For over twenty-five years, a rabbit ronin named Miyamoto Usagi has traversed the city streets and country-sides of feudal Japan on a pilgrimage, helping people and causes along the way. Over the course of 190+ issues, cartoonist Stan Sakai has told these stories with infectiously captivating line-work and storytelling, mixing a love for Japanese period-drama with an anthromorphic twist and a steady hand. Recipient of several industry awards over the years, Sakai’s Usagi Yojimbo.Last month, Sakai concluded a two-issue story-arc entitled “Takio” which followed a drought-stricken village, ceremonial rain drums, and the introduction of a new threat known as the Red Scorpion Gang. December’s Usagi Yojimbo #134 features the return of the thief Kitsune and Usagi getting embroiled in her toad oil scheme. Sakai blends these smaller “new reader friendly” one and two-issue storyarcs with longer storyarcs to take the story in a range of directions from action to romance, drama and even horror. Newsarama talked with Sakai by phone earlier this month about the recent and upcoming issues, as well as the future of the series and the places the series has taken him over the years.
Newsarama: Let’s start with an easy one, Stan – What are you working on today?
Stan Sakai: Today, I’m inking a new strip for the regular feature I have in World of Warcraft magazine; the pencils were just approved. Yesterday, I was doing the cover for Usagi Yojimbo #136 and a variant cover for Dark Horse’s 25th Anniversary. Tomorrow I’ve got to do a t-shirt design and a painted festival poster for a convention in Croatia. The rest the week and the next will be spent inking Usagi Yojimbo #134.
Nrama: Usagi Yojimbo #133 just came out, the second part of a double-issue storyline in October & November called “Taiko”. How did that all come to you?
Sakai: Well, Taiko is the name of Japanese drums, and they range from very small hand-held drums to large ones, about nine feet across. Originally the drums were not used as musical instruments, but as way of conversing with the gods. In this story-arc, a province under drought uses these Taiko drums to pray to the thunder god Raijin for rain. A local drum maker named Minakata is called to make a huge drum out of a burnt-out tree that was hit by lightning, figuring that it was blessed by that event. The Red Scorpion Gang is extorting them, telling them to either pay up or they’ll destroy the Taiko drum and the drought will continue. Usagi comes along and protects the townspeople and farmers.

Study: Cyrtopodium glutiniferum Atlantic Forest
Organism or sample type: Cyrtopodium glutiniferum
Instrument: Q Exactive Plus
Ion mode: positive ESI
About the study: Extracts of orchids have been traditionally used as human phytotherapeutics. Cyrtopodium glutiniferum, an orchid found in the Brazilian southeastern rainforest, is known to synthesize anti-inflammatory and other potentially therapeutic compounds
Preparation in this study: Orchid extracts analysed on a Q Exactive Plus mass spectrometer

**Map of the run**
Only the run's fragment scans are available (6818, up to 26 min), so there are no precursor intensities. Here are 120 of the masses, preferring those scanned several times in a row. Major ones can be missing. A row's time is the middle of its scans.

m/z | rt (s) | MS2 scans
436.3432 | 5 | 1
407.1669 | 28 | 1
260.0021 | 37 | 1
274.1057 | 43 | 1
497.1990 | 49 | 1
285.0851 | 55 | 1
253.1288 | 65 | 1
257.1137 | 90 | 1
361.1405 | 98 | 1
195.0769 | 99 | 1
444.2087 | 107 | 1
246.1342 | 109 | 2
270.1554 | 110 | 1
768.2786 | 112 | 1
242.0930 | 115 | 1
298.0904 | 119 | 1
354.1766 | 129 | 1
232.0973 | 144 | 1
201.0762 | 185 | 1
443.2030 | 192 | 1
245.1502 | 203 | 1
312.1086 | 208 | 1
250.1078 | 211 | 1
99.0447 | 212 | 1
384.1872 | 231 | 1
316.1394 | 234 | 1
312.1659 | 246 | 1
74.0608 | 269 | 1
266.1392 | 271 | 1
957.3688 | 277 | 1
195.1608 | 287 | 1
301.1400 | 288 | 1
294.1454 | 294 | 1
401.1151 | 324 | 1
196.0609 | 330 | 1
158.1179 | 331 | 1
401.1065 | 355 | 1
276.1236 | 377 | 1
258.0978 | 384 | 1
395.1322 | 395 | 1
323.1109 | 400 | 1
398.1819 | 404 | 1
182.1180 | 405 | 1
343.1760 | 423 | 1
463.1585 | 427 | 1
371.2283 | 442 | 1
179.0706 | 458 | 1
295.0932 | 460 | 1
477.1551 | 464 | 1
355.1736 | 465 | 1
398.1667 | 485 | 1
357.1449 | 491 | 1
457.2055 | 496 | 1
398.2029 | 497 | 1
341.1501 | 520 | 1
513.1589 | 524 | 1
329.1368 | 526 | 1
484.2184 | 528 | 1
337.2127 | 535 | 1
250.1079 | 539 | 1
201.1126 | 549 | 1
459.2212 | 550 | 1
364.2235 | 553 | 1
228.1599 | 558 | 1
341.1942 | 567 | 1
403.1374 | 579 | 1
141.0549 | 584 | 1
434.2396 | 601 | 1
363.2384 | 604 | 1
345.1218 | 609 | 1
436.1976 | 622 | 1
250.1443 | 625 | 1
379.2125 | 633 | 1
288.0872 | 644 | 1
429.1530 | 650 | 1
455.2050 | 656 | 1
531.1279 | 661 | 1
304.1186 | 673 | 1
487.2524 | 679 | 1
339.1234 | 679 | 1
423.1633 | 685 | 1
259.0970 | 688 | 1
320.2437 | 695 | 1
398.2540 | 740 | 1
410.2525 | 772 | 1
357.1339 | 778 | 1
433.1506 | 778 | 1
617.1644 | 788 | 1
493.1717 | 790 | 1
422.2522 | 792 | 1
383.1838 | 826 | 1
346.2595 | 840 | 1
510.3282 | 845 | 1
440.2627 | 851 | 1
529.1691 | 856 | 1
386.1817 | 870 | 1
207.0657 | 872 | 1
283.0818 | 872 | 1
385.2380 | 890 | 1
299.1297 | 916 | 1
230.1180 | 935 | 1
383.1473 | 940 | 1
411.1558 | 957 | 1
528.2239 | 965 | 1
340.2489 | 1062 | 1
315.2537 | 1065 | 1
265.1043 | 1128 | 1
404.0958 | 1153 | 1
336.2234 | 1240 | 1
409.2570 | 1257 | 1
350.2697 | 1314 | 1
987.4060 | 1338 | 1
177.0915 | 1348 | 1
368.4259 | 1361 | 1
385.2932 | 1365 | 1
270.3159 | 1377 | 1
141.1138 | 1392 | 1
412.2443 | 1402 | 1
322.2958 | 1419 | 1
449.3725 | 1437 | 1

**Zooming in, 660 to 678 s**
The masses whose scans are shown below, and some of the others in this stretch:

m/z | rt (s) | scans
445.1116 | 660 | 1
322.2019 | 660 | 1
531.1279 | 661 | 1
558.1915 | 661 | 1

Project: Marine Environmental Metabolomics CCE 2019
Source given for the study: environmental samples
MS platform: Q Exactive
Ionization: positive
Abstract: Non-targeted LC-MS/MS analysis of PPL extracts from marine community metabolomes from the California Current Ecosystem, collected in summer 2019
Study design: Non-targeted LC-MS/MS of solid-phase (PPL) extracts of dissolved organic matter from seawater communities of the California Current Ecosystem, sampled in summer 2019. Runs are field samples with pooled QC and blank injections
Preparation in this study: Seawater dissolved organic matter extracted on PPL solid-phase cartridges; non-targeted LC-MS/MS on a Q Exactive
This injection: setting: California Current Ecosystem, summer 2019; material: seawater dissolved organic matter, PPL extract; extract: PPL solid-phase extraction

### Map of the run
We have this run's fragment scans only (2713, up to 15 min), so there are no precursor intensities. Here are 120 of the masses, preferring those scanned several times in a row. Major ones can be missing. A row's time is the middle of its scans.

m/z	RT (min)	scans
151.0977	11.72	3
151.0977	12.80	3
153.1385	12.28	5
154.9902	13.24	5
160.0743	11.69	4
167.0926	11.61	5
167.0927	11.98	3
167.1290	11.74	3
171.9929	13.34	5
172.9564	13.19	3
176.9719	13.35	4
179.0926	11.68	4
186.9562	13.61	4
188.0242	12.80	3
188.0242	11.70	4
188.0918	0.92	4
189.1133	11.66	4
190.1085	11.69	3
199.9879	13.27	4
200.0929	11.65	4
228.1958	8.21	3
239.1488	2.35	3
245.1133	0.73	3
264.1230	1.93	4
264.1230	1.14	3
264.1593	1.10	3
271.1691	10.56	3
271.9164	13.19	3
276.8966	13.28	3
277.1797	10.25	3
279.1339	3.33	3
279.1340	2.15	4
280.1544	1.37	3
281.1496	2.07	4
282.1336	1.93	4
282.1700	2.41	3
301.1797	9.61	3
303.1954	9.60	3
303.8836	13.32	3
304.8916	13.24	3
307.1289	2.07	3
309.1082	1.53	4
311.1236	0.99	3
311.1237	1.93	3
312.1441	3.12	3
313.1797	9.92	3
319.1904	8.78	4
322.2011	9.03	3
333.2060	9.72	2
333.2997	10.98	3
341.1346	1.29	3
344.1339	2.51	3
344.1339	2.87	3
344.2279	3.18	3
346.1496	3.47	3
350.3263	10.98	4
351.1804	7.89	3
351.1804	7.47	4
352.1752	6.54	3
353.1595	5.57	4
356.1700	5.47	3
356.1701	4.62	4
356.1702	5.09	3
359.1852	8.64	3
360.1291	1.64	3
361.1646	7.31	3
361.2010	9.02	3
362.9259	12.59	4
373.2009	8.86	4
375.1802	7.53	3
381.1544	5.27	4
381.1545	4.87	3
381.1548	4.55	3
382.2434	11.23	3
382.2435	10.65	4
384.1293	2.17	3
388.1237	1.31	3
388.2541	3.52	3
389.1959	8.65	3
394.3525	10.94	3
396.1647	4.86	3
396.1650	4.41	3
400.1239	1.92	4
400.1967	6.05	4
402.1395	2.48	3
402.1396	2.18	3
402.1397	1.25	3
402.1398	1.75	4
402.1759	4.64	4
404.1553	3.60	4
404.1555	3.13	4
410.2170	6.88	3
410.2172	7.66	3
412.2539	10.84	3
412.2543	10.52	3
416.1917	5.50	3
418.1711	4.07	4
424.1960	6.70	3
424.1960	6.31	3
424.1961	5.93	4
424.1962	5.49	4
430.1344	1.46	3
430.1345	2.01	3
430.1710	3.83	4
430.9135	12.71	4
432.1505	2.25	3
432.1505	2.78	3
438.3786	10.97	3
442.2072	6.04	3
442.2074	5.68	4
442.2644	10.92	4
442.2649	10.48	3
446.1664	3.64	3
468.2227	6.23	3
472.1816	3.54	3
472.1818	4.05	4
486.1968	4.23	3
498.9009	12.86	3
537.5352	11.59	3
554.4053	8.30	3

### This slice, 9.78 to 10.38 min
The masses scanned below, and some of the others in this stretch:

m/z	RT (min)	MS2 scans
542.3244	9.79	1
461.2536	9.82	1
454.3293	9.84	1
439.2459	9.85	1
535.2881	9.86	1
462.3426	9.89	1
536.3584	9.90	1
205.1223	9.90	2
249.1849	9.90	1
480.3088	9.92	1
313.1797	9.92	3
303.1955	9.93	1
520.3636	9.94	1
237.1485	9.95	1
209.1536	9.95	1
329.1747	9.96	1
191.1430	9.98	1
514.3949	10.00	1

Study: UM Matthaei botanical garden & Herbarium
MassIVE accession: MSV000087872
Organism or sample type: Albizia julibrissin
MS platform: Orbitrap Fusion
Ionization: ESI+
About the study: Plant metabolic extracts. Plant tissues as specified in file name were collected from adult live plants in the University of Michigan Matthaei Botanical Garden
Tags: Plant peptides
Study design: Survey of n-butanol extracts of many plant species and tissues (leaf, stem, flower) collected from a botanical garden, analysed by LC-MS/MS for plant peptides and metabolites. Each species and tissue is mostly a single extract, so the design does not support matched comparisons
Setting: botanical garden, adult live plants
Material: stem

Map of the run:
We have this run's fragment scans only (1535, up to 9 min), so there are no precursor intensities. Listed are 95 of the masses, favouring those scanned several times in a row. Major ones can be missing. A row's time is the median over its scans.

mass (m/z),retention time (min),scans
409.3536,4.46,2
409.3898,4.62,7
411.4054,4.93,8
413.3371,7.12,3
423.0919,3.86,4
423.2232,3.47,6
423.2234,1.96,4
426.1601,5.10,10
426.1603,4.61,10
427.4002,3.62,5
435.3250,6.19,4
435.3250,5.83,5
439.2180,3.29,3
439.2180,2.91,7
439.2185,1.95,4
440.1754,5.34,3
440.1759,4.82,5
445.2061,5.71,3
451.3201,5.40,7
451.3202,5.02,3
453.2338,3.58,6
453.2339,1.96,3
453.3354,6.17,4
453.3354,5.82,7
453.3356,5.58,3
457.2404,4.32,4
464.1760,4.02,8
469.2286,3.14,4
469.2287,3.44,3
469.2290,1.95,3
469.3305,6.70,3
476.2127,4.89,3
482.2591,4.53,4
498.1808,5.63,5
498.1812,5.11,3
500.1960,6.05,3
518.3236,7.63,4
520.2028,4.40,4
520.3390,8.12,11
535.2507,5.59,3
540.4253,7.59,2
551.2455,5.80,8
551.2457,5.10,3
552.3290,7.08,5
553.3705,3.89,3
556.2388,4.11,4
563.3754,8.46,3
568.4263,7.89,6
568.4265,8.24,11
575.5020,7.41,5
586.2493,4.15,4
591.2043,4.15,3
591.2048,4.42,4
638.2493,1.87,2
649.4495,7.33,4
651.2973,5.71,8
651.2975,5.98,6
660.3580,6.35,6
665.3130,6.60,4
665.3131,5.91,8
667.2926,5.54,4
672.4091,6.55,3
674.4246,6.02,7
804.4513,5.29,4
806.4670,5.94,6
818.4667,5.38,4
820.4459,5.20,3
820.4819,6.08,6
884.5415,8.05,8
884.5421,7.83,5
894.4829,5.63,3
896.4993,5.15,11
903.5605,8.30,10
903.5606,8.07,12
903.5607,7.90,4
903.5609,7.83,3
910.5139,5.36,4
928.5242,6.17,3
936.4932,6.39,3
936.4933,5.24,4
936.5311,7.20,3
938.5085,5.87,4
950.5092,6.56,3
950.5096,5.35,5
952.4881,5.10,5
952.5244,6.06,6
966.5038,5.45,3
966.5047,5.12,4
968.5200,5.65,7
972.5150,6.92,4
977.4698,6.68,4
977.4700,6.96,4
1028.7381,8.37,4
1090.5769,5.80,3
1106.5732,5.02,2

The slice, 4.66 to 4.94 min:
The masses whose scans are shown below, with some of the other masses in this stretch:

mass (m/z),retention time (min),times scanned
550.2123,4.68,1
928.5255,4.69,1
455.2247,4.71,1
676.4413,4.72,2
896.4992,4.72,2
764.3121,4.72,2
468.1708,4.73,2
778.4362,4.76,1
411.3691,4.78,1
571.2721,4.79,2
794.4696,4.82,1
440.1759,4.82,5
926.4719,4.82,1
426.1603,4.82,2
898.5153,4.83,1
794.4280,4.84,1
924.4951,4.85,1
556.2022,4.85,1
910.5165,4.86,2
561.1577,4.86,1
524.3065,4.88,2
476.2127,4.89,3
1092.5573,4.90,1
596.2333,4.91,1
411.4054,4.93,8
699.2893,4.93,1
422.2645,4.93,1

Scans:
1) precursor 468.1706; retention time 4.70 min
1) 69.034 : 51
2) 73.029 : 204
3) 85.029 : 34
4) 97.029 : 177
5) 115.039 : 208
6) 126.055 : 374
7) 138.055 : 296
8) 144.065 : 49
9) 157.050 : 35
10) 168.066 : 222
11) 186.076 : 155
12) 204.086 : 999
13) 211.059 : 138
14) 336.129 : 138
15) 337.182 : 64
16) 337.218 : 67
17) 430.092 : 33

I love this story, and I had to do a lot of research on how they made the Taiko drums and the background to them.
Nrama: Is this a story you’d been wanting to do for some time?
Sakai: Yes. I’d been carrying around the idea of doing something with Taiko for awhile and then one day, while watching TV, I found a documentary about making Japanese drums. I took some notes, did some further research and the story came together. A lot of my stories come about that way. Following this double issue, Usagi Yojimbo #134 will have a story called “Toad Oil”. Toad Oil is believed to be a folk remedy in Japan. I had read that the oily secretions from toads found on Mount Tsukuba in Ibaraki Prefecture have the power of healing cuts and burns when used as salve. That sparked a story of double and triple-crosses in which Kitsune, the con artist, sells bottles of fake toad oil.
Nrama: Tell us more about this Red Scorpion Gang Usagi is going up against -- What are they like, and what should Usagi watch out for with them?
Sakai: They’re playing a big part throughout the next six or seven issues. They hold this entire province in thrall and their leader is a mysterious figure that no one can find. There are going to be different stories – one issue stories, two issue arcs, but the Red Scorpions will figure into all of those events. It’ll climax in issues #136 & #137 with a final showdown between Usagi and the leader.
Nrama: You’ve been working on Usagi Yojimbo steadily for over twenty-five years. When do you think you really started hitting your prime with the character?
Sakai: Gee, I don’t know.
I don’t know because he’s always growing and maturing as a character, and I’m maturing as a writer and a storyteller.